Luke 10:25-37

How selective are we in the way we serve those around us? Are we always mindful of whether or not they can or might repay the good deed done for them? Or are we as selfless as the example of the Good Samaritan in today’s Gospel? Herein lies a big challenge for us – in a world that encourages us to get out of life what we can, we are faced with a Gospel that tells us that it is more important to give – and to give withoutworrying about what we may or may not get in return for our efforts or generosity.

25 There was a scholar of the law who stood up to test him and said, “Teacher, what must I do to inherit eternal life?” 26 Jesus said to him, “What is written in the law? How do you read it?” 27 He said in reply, “You shall love the Lord, your God, with all your heart, with all your being, with all your strength, and with all your mind, and your neighbor as yourself.” 28 He replied to him, “You have answered correctly; do this and you will live.” 29 But because he wished to justify himself, he said to Jesus, “And who is my neighbor?” 30 Jesus replied, “A man fell victim to robbers as he went down from Jerusalem to Jericho. They stripped and beat him and went off leaving him half-dead. 31 A priest happened to be going down that road, but when he saw him, he passed by on the opposite side. 32 Likewise a Levite came to the place, and when he saw him, he passed by on the opposite side. 33 But a Samaritan traveler who came upon him was moved with compassion at the sight. 34 He approached the victim, poured oil and wine over his wounds and bandaged them. Then he lifted him up on his own animal, took him to an inn and cared for him. 35 The next day he took out two silver coins and gave them to the innkeeper with the instruction, ‘Take care of him. If you spend more than what I have given you, I shall repay you on my way back.’ 36 Which of these three, in your opinion, was neighbor to the robbers’ victim?” 37 He answered, “The one who treated him with mercy.” Jesus said to him, “Go and do likewise.”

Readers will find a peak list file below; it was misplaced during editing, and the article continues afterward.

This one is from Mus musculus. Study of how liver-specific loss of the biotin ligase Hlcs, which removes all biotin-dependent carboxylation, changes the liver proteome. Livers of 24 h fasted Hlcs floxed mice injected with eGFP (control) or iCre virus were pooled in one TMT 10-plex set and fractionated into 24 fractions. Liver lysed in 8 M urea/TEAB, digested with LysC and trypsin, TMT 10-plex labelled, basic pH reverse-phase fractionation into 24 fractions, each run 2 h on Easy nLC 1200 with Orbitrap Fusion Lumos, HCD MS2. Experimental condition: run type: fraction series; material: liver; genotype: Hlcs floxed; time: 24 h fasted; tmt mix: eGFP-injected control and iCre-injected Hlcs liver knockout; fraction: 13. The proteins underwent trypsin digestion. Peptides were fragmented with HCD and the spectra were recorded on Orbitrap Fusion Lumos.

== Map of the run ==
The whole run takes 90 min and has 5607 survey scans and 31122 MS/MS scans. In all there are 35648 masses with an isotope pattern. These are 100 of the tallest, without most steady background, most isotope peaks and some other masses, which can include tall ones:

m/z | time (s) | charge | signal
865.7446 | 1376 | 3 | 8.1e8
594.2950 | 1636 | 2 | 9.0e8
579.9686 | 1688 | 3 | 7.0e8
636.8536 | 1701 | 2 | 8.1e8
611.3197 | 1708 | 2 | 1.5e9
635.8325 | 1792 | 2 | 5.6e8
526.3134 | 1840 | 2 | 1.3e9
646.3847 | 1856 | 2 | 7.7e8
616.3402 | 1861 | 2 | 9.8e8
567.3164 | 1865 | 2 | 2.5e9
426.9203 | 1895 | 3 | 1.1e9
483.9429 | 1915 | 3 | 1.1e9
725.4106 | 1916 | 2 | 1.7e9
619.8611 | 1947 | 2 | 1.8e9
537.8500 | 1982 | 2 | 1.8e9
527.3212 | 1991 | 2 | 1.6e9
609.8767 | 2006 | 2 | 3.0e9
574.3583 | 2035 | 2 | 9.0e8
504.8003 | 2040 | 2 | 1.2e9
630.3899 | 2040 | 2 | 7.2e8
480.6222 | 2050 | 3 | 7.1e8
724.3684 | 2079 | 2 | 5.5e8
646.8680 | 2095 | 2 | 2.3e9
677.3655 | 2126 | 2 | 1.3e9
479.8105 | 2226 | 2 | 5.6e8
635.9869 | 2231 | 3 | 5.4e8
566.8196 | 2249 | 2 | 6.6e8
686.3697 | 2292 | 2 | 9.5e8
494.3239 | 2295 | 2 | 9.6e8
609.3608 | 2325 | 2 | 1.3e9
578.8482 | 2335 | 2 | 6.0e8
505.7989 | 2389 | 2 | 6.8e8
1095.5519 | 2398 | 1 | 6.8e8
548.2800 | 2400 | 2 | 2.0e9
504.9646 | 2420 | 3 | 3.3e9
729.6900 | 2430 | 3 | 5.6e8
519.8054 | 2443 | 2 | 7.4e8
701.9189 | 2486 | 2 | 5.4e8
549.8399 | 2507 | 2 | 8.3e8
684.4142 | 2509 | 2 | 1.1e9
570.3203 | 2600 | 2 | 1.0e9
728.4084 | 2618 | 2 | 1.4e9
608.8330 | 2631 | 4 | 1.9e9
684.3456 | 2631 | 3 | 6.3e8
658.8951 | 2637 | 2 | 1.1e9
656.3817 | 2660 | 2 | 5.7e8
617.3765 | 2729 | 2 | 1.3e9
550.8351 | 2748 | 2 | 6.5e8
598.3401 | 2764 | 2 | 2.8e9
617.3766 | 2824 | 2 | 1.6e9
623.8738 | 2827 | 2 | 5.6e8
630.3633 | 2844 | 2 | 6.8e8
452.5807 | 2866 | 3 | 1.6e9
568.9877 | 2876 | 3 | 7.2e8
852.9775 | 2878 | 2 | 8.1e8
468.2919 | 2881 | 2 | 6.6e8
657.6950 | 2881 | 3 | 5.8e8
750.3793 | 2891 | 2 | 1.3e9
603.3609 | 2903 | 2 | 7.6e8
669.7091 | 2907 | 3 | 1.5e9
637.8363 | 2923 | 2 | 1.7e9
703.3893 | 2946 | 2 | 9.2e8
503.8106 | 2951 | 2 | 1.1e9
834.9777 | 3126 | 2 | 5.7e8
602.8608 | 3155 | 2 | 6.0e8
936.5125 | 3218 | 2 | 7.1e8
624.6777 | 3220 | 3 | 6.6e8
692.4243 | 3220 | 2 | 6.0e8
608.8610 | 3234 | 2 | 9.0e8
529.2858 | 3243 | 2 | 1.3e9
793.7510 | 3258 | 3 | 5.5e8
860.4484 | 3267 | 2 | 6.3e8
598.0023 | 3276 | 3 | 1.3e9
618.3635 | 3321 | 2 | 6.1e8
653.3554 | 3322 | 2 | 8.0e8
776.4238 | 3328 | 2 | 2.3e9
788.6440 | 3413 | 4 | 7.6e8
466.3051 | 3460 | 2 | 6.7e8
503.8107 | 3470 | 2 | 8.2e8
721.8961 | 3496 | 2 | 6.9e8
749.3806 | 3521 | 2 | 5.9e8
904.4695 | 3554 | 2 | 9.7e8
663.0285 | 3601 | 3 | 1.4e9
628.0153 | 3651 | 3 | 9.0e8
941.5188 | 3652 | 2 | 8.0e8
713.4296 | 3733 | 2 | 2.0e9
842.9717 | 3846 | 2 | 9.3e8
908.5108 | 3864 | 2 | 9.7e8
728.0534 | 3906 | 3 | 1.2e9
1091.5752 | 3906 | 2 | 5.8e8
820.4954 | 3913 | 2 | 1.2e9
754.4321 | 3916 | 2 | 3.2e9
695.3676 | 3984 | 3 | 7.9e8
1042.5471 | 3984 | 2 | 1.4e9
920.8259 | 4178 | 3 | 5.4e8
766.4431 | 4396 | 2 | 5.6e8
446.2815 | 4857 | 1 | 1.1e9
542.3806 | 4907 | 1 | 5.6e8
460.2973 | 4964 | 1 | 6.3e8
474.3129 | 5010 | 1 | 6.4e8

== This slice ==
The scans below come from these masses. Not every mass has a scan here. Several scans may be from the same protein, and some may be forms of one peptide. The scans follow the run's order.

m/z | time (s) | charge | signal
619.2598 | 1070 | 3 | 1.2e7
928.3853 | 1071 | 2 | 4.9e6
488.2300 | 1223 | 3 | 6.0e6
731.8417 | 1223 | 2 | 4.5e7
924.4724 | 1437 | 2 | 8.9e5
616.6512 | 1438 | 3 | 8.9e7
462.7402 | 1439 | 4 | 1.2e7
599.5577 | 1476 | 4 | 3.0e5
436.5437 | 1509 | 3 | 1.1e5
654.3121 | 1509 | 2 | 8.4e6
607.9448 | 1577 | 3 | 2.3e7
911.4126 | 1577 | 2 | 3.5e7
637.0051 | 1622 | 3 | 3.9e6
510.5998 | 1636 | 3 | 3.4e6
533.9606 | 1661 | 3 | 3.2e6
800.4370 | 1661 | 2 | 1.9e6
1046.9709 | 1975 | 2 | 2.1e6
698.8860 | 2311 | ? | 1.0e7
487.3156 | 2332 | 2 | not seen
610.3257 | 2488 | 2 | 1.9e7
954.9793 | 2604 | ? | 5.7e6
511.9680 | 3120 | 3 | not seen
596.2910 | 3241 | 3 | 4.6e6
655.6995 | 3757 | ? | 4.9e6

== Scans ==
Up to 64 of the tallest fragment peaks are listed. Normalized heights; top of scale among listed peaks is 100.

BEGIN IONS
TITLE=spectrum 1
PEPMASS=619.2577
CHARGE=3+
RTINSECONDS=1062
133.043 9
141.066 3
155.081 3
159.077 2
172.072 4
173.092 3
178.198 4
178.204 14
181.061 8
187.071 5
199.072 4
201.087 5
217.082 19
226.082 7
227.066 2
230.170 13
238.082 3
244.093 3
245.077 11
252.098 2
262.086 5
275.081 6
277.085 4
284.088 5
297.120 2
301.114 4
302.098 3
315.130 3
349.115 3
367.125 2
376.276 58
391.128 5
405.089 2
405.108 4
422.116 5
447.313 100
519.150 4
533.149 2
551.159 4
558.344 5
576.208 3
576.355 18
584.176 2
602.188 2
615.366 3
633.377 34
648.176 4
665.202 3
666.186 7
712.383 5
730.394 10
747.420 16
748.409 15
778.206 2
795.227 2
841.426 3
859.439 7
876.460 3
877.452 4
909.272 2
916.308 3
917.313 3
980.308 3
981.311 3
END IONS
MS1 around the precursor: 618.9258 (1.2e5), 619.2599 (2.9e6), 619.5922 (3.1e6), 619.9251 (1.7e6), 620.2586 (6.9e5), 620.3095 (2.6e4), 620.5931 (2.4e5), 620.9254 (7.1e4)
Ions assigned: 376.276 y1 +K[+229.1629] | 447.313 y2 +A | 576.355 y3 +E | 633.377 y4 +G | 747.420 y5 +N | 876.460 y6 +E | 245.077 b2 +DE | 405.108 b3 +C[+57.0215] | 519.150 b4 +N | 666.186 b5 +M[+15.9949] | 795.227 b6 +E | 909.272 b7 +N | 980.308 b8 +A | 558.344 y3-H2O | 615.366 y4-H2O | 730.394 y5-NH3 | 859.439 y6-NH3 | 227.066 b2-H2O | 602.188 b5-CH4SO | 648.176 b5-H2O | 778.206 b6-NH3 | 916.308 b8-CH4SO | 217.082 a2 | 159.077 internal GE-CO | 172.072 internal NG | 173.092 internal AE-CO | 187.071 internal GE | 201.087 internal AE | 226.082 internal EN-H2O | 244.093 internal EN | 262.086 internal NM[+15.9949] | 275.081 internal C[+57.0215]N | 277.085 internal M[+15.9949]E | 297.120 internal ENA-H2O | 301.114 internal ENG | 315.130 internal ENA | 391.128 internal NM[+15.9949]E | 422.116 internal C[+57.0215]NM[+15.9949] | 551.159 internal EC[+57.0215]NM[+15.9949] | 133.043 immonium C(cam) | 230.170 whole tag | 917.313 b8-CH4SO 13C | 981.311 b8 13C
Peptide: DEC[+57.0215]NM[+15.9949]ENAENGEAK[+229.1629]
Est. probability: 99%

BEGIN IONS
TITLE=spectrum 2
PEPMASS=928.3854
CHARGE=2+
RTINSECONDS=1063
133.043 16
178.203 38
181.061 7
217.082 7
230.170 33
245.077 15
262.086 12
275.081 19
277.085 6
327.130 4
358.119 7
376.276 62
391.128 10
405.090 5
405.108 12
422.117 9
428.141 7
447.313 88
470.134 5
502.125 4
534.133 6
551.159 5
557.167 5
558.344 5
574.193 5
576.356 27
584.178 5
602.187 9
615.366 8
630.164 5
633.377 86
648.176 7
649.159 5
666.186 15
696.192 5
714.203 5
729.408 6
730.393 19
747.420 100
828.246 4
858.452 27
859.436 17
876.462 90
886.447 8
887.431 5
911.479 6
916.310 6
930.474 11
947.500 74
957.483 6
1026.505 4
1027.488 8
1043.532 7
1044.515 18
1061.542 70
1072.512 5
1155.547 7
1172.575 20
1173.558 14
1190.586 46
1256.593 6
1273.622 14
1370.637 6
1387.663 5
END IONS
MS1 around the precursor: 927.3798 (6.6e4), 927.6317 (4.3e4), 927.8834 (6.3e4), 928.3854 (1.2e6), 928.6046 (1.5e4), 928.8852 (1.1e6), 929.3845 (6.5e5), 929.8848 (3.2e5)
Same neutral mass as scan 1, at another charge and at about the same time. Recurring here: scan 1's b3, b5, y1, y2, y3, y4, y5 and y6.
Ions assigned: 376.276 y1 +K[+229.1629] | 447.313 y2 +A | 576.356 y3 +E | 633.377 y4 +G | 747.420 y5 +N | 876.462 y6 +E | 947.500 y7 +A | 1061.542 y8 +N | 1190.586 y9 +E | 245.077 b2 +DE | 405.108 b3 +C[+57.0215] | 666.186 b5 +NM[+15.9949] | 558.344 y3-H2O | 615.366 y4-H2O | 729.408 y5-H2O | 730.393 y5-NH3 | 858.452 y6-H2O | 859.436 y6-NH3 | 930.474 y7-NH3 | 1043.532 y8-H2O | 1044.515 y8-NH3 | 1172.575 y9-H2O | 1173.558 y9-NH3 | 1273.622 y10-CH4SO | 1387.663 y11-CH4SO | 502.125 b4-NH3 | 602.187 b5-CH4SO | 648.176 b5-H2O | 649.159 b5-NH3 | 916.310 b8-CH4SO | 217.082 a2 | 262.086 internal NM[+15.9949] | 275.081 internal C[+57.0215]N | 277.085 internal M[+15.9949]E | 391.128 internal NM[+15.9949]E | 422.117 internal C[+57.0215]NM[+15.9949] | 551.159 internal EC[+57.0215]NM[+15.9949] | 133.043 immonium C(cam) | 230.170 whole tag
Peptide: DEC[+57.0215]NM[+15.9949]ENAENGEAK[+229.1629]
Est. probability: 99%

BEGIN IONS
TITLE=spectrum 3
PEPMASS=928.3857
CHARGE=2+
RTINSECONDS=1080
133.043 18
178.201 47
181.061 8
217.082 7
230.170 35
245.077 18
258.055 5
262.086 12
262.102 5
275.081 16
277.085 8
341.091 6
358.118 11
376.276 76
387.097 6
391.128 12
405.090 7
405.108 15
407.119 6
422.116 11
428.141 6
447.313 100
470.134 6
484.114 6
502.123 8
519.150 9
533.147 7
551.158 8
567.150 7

my reflections

think: We, the Church, are the Body of Christ.


God’s special verse/thought for me today________________



Thank You Lord for: ____________________________________




My weekly time with God



Things to be grateful for from the past week





Things to ask God for in the coming week





Most important Word God told me this week







The well-known manufacturer of sports shoes will hopefully pardon ourswiping their famous tagline as the title now of our reflection, but we simply couldn’t resist using such a catchy command. After all, that is perhaps what our Lord Jesus is telling us in our Gospel for today.

It’s easy enough to talk about love — meaning to say, to remain merelyon the level of verbal swordplay and theological discussion (just like the lawyer discussing with Jesus). The challenge is to proceed unto decisive action, to carry out and actually live the ideals of Christian charity. Twice in our passage the Lord Jesus states it explicitly and very simply: “Do thisand you shall live,” and “[Go] and do the same.”

Definitely, this is an entirely different matter altogether, and it is noteasy. The summons is to go beyond our boundaries: first, in the sense of not remaining stuck with words (as we pointed out earlier), and also in the sense of being expansive and all-embracing in our deeds of love. Asking and speculating about “who is my neighbor” is really fruitless and even perhaps counterproductive. Rather, we should think, “To whom can I be a neighbor?” Similarly, we shouldn’t inquire, “Why should I care? Ano’ng pakialam ko?” Rather, let us ask, “What can I do to help? Ano’ng magagawa ko?”

Such orientation to action cannot be skipped. Anybody who is in needis my neighbor. Difficult as it may be, it is nevertheless simple. (It’s often we ourselves perhaps who tend to complicate things — again, because of our penchant for discussion.) God (through our First Reading) tells us, “[T]his command which I enjoin on you today is not too mysterious and remote for you. . . . No, it is something very near to you, already in your mouths and in your hearts; you have only to carry it out.”

And so, then? What are we waiting for? “Just do it!” Fr. Martin M.

REFLECTION QUESTION: To whom can you be a neighbor?

I pray for the grace to tarry no longer, to just finish the task You set for me.

Blessed Anne Jahouvey, missionary, pray for us.